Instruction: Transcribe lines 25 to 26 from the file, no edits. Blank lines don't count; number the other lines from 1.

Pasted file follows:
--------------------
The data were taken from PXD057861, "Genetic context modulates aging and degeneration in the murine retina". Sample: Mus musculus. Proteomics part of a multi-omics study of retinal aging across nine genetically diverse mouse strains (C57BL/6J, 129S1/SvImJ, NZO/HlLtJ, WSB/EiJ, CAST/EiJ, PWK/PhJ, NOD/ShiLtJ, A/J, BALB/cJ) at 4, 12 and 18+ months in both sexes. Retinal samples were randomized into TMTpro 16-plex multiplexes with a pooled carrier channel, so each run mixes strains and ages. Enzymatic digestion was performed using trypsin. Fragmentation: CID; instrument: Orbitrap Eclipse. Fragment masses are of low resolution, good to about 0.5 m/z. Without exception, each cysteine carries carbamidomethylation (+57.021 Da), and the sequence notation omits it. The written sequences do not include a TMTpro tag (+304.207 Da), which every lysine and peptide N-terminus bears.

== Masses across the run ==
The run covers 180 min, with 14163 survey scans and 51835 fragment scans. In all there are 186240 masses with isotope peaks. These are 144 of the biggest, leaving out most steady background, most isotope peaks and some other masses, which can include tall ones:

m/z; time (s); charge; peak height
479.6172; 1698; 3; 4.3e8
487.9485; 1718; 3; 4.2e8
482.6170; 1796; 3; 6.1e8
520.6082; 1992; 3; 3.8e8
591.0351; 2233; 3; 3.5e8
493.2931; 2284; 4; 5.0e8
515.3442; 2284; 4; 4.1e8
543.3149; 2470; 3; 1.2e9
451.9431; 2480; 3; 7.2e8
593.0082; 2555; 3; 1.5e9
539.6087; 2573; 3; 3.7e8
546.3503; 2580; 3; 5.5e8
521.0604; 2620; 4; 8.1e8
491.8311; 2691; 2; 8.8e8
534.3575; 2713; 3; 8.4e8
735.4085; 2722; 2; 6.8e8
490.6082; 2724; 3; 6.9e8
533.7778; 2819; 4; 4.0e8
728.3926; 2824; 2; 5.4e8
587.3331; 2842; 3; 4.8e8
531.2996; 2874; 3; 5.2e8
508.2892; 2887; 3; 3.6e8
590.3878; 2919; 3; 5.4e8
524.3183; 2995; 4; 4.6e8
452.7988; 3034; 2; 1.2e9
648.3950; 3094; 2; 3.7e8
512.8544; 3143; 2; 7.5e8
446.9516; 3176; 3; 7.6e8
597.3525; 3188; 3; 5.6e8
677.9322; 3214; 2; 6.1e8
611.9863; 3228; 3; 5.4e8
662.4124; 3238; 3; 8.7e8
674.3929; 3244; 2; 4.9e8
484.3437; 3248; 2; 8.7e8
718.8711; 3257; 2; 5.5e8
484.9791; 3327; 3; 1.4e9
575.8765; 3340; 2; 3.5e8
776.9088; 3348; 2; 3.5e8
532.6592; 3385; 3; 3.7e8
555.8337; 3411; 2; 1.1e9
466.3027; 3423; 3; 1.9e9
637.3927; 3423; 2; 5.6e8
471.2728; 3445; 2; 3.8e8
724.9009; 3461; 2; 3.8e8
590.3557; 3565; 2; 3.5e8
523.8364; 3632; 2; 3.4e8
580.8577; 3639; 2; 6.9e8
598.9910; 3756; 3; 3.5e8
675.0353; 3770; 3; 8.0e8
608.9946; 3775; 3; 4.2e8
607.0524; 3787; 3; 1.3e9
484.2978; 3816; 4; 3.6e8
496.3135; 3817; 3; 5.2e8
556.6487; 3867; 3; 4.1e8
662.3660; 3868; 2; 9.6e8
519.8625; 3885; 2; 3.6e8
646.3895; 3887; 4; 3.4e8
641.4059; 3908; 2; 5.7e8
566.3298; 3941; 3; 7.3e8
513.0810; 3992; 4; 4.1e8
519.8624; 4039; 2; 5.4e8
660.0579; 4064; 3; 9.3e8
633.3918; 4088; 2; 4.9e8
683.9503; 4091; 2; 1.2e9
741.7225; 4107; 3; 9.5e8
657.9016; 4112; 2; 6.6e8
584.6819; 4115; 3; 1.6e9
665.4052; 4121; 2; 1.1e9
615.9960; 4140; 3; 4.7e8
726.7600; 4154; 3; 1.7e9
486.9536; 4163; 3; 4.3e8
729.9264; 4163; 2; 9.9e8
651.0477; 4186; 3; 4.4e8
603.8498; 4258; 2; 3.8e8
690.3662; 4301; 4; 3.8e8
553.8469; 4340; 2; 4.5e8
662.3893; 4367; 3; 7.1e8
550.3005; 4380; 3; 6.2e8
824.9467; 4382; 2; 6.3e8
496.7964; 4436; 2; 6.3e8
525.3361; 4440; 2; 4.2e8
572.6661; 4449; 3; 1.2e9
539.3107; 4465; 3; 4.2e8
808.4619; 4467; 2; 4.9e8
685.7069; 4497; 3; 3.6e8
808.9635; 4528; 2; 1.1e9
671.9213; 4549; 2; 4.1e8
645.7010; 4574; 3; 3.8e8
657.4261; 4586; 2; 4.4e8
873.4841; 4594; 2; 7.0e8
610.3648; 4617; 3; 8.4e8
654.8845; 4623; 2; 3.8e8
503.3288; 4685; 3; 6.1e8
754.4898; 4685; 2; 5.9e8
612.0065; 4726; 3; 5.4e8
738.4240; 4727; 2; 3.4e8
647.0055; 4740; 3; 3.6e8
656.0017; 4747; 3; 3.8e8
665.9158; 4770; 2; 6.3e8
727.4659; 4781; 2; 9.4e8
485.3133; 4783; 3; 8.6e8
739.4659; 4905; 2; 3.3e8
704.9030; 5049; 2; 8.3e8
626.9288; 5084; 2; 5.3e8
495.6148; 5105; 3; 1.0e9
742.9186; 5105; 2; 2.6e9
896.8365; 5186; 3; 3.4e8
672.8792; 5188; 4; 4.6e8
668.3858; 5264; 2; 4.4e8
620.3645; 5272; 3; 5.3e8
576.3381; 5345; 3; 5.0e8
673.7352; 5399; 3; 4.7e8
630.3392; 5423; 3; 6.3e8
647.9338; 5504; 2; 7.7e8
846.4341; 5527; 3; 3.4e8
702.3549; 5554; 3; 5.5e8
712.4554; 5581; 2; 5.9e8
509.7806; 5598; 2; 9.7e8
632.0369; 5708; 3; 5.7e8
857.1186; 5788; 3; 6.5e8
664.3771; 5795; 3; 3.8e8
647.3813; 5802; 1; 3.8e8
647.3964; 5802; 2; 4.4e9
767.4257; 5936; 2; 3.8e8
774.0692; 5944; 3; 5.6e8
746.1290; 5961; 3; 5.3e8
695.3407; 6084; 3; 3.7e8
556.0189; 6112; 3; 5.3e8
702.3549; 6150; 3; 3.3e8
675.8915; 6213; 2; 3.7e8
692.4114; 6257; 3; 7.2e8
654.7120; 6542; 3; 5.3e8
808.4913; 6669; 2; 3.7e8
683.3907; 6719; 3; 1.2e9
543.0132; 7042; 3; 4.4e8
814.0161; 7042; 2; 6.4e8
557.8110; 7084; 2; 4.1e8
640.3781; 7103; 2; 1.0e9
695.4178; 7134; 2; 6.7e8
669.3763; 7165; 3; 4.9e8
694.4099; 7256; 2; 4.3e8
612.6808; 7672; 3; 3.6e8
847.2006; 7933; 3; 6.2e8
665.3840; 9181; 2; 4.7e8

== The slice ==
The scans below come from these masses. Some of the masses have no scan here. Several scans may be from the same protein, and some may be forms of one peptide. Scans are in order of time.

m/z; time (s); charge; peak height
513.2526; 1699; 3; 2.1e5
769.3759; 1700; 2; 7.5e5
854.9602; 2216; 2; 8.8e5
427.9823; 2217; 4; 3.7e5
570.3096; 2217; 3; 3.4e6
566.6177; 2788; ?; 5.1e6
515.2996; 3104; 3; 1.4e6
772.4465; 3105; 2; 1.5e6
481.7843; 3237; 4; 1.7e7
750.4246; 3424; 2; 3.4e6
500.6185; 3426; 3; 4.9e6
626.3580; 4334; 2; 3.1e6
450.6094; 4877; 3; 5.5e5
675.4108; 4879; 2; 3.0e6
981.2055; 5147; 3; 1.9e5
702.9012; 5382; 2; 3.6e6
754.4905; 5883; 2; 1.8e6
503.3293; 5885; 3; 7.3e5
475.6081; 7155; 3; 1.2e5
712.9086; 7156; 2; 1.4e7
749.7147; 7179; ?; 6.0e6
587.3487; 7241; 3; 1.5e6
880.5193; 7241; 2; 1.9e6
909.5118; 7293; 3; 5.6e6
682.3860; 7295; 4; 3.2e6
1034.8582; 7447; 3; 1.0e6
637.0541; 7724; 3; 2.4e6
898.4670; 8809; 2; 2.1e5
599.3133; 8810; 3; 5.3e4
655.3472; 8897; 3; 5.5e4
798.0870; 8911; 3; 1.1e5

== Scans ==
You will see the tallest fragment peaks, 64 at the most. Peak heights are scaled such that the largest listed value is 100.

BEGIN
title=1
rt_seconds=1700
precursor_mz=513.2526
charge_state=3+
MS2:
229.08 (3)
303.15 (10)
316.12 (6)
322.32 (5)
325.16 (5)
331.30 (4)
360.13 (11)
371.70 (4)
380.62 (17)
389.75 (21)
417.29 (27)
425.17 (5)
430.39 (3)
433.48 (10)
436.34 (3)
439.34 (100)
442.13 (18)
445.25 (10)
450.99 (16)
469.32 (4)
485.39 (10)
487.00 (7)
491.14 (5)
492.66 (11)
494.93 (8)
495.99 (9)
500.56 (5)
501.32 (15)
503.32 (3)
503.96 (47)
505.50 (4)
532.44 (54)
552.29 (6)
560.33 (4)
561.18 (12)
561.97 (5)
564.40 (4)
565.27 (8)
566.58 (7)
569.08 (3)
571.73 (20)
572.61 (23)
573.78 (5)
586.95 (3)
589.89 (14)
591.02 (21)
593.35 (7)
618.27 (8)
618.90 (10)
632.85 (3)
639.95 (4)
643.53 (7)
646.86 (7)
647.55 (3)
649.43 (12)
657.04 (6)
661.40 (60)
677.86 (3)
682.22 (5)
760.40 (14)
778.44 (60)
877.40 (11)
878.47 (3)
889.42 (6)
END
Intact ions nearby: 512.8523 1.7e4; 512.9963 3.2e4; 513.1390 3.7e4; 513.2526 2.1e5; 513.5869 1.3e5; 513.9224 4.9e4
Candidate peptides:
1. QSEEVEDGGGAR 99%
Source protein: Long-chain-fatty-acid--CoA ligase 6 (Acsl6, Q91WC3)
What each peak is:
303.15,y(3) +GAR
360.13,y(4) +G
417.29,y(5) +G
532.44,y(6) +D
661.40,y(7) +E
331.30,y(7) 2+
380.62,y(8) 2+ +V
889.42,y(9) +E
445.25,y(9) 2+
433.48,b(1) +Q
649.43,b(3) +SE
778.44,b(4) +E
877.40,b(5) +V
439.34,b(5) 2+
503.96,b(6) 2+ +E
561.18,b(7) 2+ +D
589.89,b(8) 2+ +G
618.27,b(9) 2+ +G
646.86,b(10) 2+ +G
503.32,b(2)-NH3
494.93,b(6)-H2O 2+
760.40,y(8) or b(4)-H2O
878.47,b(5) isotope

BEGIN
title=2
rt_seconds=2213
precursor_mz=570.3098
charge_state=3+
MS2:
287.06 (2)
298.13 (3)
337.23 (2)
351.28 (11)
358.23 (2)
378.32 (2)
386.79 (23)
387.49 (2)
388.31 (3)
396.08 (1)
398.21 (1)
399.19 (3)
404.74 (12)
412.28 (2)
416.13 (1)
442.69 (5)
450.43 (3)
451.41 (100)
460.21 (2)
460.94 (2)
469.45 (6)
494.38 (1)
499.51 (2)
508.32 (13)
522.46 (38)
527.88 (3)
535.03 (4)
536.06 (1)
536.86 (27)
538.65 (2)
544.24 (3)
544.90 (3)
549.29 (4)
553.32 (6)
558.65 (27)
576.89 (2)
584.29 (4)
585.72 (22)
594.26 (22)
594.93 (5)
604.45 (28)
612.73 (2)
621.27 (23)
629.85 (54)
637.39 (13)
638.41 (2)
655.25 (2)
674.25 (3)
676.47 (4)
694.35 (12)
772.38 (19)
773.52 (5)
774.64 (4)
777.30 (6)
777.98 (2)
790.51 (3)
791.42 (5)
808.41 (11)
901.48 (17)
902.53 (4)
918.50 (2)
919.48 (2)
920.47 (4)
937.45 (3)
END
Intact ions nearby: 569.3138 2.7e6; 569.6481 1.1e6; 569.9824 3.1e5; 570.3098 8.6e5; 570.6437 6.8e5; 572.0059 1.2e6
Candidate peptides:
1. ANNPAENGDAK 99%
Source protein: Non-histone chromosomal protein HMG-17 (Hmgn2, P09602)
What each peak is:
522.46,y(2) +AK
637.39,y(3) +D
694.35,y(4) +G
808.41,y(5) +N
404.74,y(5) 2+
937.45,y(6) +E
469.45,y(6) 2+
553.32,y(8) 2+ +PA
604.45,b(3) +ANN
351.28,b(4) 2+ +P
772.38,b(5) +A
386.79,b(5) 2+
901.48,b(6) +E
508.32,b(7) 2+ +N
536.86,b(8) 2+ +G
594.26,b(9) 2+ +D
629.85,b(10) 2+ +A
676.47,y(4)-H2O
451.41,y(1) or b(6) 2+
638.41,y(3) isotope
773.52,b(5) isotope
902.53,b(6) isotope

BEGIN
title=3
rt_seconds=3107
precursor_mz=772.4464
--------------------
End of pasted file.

531.2996; 2874; 3; 5.2e8
508.2892; 2887; 3; 3.6e8